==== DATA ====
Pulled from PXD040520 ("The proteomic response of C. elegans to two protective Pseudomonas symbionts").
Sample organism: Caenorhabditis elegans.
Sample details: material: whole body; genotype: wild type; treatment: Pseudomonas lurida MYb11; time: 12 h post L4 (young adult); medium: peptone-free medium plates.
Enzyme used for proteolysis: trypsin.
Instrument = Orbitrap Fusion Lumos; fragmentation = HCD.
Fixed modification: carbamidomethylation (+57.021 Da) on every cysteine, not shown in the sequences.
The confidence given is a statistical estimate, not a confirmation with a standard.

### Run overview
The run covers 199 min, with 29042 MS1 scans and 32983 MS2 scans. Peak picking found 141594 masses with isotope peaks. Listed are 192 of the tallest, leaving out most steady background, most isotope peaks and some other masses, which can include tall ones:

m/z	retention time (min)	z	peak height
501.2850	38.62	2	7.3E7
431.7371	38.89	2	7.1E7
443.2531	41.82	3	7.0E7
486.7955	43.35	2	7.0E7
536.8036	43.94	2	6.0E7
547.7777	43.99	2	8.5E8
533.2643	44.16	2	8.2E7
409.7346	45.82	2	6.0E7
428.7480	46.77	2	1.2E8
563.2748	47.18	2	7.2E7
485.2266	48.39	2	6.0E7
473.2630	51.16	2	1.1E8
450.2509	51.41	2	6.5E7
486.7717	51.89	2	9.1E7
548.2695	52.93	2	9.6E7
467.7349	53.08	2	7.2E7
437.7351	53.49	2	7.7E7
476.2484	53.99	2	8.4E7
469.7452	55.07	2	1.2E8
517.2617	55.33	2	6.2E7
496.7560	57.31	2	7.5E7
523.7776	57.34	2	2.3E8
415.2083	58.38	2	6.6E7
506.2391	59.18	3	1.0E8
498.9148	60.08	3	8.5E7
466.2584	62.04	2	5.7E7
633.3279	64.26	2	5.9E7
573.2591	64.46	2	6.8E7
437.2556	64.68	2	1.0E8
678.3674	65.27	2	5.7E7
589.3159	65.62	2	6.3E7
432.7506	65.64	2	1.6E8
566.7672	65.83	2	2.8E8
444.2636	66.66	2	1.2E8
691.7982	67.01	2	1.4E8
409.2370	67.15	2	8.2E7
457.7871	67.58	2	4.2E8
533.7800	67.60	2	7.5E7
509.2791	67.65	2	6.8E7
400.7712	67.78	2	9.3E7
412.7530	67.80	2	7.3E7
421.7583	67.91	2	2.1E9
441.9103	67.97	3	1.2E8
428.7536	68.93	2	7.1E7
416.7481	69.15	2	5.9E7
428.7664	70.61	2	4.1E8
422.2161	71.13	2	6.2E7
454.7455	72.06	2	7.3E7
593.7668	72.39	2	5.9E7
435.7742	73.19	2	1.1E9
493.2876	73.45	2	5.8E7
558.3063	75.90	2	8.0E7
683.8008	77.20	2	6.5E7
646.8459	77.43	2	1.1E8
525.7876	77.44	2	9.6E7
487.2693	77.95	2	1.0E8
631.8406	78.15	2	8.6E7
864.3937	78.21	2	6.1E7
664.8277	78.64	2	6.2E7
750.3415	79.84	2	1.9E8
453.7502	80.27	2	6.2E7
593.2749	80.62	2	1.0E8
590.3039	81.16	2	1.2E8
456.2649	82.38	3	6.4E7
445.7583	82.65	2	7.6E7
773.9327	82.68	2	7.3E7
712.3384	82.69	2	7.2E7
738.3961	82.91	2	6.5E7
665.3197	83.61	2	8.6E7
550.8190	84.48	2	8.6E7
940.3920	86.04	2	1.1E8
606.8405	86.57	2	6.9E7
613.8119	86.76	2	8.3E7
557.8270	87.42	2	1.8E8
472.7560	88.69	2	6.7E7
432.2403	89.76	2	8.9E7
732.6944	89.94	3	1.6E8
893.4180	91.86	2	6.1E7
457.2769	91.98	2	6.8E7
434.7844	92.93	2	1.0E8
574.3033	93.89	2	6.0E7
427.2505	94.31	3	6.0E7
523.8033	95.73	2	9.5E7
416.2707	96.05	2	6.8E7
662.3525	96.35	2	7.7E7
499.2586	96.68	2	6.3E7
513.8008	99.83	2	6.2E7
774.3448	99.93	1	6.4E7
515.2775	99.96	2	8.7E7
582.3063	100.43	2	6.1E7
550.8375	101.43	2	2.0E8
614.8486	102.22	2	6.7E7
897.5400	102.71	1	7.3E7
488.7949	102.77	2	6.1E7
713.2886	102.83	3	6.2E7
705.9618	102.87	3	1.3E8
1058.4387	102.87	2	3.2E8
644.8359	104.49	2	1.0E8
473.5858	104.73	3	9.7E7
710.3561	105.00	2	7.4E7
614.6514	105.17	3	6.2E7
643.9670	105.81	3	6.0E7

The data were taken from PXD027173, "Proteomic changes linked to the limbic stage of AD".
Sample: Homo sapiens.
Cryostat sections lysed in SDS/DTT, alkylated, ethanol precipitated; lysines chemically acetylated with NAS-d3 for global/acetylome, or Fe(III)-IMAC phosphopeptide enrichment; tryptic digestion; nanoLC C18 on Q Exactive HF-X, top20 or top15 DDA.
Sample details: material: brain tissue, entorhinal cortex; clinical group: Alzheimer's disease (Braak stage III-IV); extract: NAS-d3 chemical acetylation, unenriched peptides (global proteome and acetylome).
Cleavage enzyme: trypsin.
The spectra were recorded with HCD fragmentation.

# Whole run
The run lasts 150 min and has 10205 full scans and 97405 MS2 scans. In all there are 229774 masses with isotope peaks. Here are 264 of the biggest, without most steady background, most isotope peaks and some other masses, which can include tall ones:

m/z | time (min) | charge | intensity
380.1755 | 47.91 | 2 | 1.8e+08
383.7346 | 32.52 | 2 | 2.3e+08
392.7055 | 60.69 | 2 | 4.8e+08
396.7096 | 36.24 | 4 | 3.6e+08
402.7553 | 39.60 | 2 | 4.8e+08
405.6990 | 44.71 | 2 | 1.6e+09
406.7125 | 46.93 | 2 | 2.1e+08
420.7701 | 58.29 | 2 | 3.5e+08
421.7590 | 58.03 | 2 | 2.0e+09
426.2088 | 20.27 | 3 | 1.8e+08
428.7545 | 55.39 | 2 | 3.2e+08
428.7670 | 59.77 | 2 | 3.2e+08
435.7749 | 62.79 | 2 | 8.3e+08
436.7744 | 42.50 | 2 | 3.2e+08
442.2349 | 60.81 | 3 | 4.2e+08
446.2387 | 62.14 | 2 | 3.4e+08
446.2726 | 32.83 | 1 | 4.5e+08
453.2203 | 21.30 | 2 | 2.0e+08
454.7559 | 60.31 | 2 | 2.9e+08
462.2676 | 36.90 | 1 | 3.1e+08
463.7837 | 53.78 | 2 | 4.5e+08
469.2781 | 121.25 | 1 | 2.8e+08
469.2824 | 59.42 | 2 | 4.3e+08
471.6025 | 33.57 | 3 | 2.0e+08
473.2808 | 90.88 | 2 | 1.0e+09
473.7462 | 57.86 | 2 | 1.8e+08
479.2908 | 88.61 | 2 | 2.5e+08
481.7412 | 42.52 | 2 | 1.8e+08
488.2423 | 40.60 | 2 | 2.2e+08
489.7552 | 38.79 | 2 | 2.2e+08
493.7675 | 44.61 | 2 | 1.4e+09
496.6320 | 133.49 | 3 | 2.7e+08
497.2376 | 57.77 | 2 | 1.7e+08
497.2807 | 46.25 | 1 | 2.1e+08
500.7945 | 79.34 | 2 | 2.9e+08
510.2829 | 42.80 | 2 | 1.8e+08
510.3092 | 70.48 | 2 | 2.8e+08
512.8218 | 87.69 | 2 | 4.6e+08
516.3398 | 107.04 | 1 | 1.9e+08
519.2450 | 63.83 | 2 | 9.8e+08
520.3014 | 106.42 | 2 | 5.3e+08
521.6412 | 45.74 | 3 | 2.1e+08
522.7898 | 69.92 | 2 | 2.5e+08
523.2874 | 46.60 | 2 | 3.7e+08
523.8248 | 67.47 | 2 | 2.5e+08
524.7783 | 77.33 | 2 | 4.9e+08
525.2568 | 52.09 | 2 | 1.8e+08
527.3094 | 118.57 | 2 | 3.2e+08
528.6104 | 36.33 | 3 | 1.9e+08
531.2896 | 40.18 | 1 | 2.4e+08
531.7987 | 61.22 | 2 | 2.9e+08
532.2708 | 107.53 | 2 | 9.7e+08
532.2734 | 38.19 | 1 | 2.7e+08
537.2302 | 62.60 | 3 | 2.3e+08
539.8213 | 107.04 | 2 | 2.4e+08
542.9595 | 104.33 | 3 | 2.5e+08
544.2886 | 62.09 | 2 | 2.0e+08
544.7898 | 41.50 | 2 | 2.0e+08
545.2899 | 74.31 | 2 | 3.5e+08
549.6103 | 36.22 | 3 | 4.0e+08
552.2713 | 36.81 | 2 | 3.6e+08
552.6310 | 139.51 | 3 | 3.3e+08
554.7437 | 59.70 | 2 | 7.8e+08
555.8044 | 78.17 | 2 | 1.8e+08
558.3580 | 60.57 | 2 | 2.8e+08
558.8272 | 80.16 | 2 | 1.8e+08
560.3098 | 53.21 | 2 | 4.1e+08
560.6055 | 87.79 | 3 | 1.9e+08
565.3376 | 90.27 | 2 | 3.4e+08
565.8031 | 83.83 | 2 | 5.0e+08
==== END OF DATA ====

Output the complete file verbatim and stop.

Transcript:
Pulled from PXD040520 ("The proteomic response of C. elegans to two protective Pseudomonas symbionts").
Sample organism: Caenorhabditis elegans.
Sample details: material: whole body; genotype: wild type; treatment: Pseudomonas lurida MYb11; time: 12 h post L4 (young adult); medium: peptone-free medium plates.
Enzyme used for proteolysis: trypsin.
Instrument = Orbitrap Fusion Lumos; fragmentation = HCD.
Fixed modification: carbamidomethylation (+57.021 Da) on every cysteine, not shown in the sequences.
The confidence given is a statistical estimate, not a confirmation with a standard.

### Run overview
The run covers 199 min, with 29042 MS1 scans and 32983 MS2 scans. Peak picking found 141594 masses with isotope peaks. Listed are 192 of the tallest, leaving out most steady background, most isotope peaks and some other masses, which can include tall ones:

m/z	retention time (min)	z	peak height
501.2850	38.62	2	7.3E7
431.7371	38.89	2	7.1E7
443.2531	41.82	3	7.0E7
486.7955	43.35	2	7.0E7
536.8036	43.94	2	6.0E7
547.7777	43.99	2	8.5E8
533.2643	44.16	2	8.2E7
409.7346	45.82	2	6.0E7
428.7480	46.77	2	1.2E8
563.2748	47.18	2	7.2E7
485.2266	48.39	2	6.0E7
473.2630	51.16	2	1.1E8
450.2509	51.41	2	6.5E7
486.7717	51.89	2	9.1E7
548.2695	52.93	2	9.6E7
467.7349	53.08	2	7.2E7
437.7351	53.49	2	7.7E7
476.2484	53.99	2	8.4E7
469.7452	55.07	2	1.2E8
517.2617	55.33	2	6.2E7
496.7560	57.31	2	7.5E7
523.7776	57.34	2	2.3E8
415.2083	58.38	2	6.6E7
506.2391	59.18	3	1.0E8
498.9148	60.08	3	8.5E7
466.2584	62.04	2	5.7E7
633.3279	64.26	2	5.9E7
573.2591	64.46	2	6.8E7
437.2556	64.68	2	1.0E8
678.3674	65.27	2	5.7E7
589.3159	65.62	2	6.3E7
432.7506	65.64	2	1.6E8
566.7672	65.83	2	2.8E8
444.2636	66.66	2	1.2E8
691.7982	67.01	2	1.4E8
409.2370	67.15	2	8.2E7
457.7871	67.58	2	4.2E8
533.7800	67.60	2	7.5E7
509.2791	67.65	2	6.8E7
400.7712	67.78	2	9.3E7
412.7530	67.80	2	7.3E7
421.7583	67.91	2	2.1E9
441.9103	67.97	3	1.2E8
428.7536	68.93	2	7.1E7
416.7481	69.15	2	5.9E7
428.7664	70.61	2	4.1E8
422.2161	71.13	2	6.2E7
454.7455	72.06	2	7.3E7
593.7668	72.39	2	5.9E7
435.7742	73.19	2	1.1E9
493.2876	73.45	2	5.8E7
558.3063	75.90	2	8.0E7
683.8008	77.20	2	6.5E7
646.8459	77.43	2	1.1E8
525.7876	77.44	2	9.6E7
487.2693	77.95	2	1.0E8
631.8406	78.15	2	8.6E7
864.3937	78.21	2	6.1E7
664.8277	78.64	2	6.2E7
750.3415	79.84	2	1.9E8
453.7502	80.27	2	6.2E7
593.2749	80.62	2	1.0E8
590.3039	81.16	2	1.2E8
456.2649	82.38	3	6.4E7
445.7583	82.65	2	7.6E7
773.9327	82.68	2	7.3E7
712.3384	82.69	2	7.2E7
738.3961	82.91	2	6.5E7
665.3197	83.61	2	8.6E7
550.8190	84.48	2	8.6E7
940.3920	86.04	2	1.1E8
606.8405	86.57	2	6.9E7
613.8119	86.76	2	8.3E7
557.8270	87.42	2	1.8E8
472.7560	88.69	2	6.7E7
432.2403	89.76	2	8.9E7
732.6944	89.94	3	1.6E8
893.4180	91.86	2	6.1E7
457.2769	91.98	2	6.8E7
434.7844	92.93	2	1.0E8
574.3033	93.89	2	6.0E7
427.2505	94.31	3	6.0E7
523.8033	95.73	2	9.5E7
416.2707	96.05	2	6.8E7
662.3525	96.35	2	7.7E7
499.2586	96.68	2	6.3E7
513.8008	99.83	2	6.2E7
774.3448	99.93	1	6.4E7
515.2775	99.96	2	8.7E7
582.3063	100.43	2	6.1E7
550.8375	101.43	2	2.0E8
614.8486	102.22	2	6.7E7
897.5400	102.71	1	7.3E7
488.7949	102.77	2	6.1E7
713.2886	102.83	3	6.2E7
705.9618	102.87	3	1.3E8
1058.4387	102.87	2	3.2E8
644.8359	104.49	2	1.0E8
473.5858	104.73	3	9.7E7
710.3561	105.00	2	7.4E7
614.6514	105.17	3	6.2E7
643.9670	105.81	3	6.0E7

The data were taken from PXD027173, "Proteomic changes linked to the limbic stage of AD".
Sample: Homo sapiens.
Cryostat sections lysed in SDS/DTT, alkylated, ethanol precipitated; lysines chemically acetylated with NAS-d3 for global/acetylome, or Fe(III)-IMAC phosphopeptide enrichment; tryptic digestion; nanoLC C18 on Q Exactive HF-X, top20 or top15 DDA.
Sample details: material: brain tissue, entorhinal cortex; clinical group: Alzheimer's disease (Braak stage III-IV); extract: NAS-d3 chemical acetylation, unenriched peptides (global proteome and acetylome).
Cleavage enzyme: trypsin.
The spectra were recorded with HCD fragmentation.

# Whole run
The run lasts 150 min and has 10205 full scans and 97405 MS2 scans. In all there are 229774 masses with isotope peaks. Here are 264 of the biggest, without most steady background, most isotope peaks and some other masses, which can include tall ones:

m/z | time (min) | charge | intensity
380.1755 | 47.91 | 2 | 1.8e+08
383.7346 | 32.52 | 2 | 2.3e+08
392.7055 | 60.69 | 2 | 4.8e+08
396.7096 | 36.24 | 4 | 3.6e+08
402.7553 | 39.60 | 2 | 4.8e+08
405.6990 | 44.71 | 2 | 1.6e+09
406.7125 | 46.93 | 2 | 2.1e+08
420.7701 | 58.29 | 2 | 3.5e+08
421.7590 | 58.03 | 2 | 2.0e+09
426.2088 | 20.27 | 3 | 1.8e+08
428.7545 | 55.39 | 2 | 3.2e+08
428.7670 | 59.77 | 2 | 3.2e+08
435.7749 | 62.79 | 2 | 8.3e+08
436.7744 | 42.50 | 2 | 3.2e+08
442.2349 | 60.81 | 3 | 4.2e+08
446.2387 | 62.14 | 2 | 3.4e+08
446.2726 | 32.83 | 1 | 4.5e+08
453.2203 | 21.30 | 2 | 2.0e+08
454.7559 | 60.31 | 2 | 2.9e+08
462.2676 | 36.90 | 1 | 3.1e+08
463.7837 | 53.78 | 2 | 4.5e+08
469.2781 | 121.25 | 1 | 2.8e+08
469.2824 | 59.42 | 2 | 4.3e+08
471.6025 | 33.57 | 3 | 2.0e+08
473.2808 | 90.88 | 2 | 1.0e+09
473.7462 | 57.86 | 2 | 1.8e+08
479.2908 | 88.61 | 2 | 2.5e+08
481.7412 | 42.52 | 2 | 1.8e+08
488.2423 | 40.60 | 2 | 2.2e+08
489.7552 | 38.79 | 2 | 2.2e+08
493.7675 | 44.61 | 2 | 1.4e+09
496.6320 | 133.49 | 3 | 2.7e+08
497.2376 | 57.77 | 2 | 1.7e+08
497.2807 | 46.25 | 1 | 2.1e+08
500.7945 | 79.34 | 2 | 2.9e+08
510.2829 | 42.80 | 2 | 1.8e+08
510.3092 | 70.48 | 2 | 2.8e+08
512.8218 | 87.69 | 2 | 4.6e+08
516.3398 | 107.04 | 1 | 1.9e+08
519.2450 | 63.83 | 2 | 9.8e+08
520.3014 | 106.42 | 2 | 5.3e+08
521.6412 | 45.74 | 3 | 2.1e+08
522.7898 | 69.92 | 2 | 2.5e+08
523.2874 | 46.60 | 2 | 3.7e+08
523.8248 | 67.47 | 2 | 2.5e+08
524.7783 | 77.33 | 2 | 4.9e+08
525.2568 | 52.09 | 2 | 1.8e+08
527.3094 | 118.57 | 2 | 3.2e+08
528.6104 | 36.33 | 3 | 1.9e+08
531.2896 | 40.18 | 1 | 2.4e+08
531.7987 | 61.22 | 2 | 2.9e+08
532.2708 | 107.53 | 2 | 9.7e+08
532.2734 | 38.19 | 1 | 2.7e+08
537.2302 | 62.60 | 3 | 2.3e+08
539.8213 | 107.04 | 2 | 2.4e+08
542.9595 | 104.33 | 3 | 2.5e+08
544.2886 | 62.09 | 2 | 2.0e+08
544.7898 | 41.50 | 2 | 2.0e+08
545.2899 | 74.31 | 2 | 3.5e+08
549.6103 | 36.22 | 3 | 4.0e+08
552.2713 | 36.81 | 2 | 3.6e+08
552.6310 | 139.51 | 3 | 3.3e+08
554.7437 | 59.70 | 2 | 7.8e+08
555.8044 | 78.17 | 2 | 1.8e+08
558.3580 | 60.57 | 2 | 2.8e+08
558.8272 | 80.16 | 2 | 1.8e+08
560.3098 | 53.21 | 2 | 4.1e+08
560.6055 | 87.79 | 3 | 1.9e+08
565.3376 | 90.27 | 2 | 3.4e+08
565.8031 | 83.83 | 2 | 5.0e+08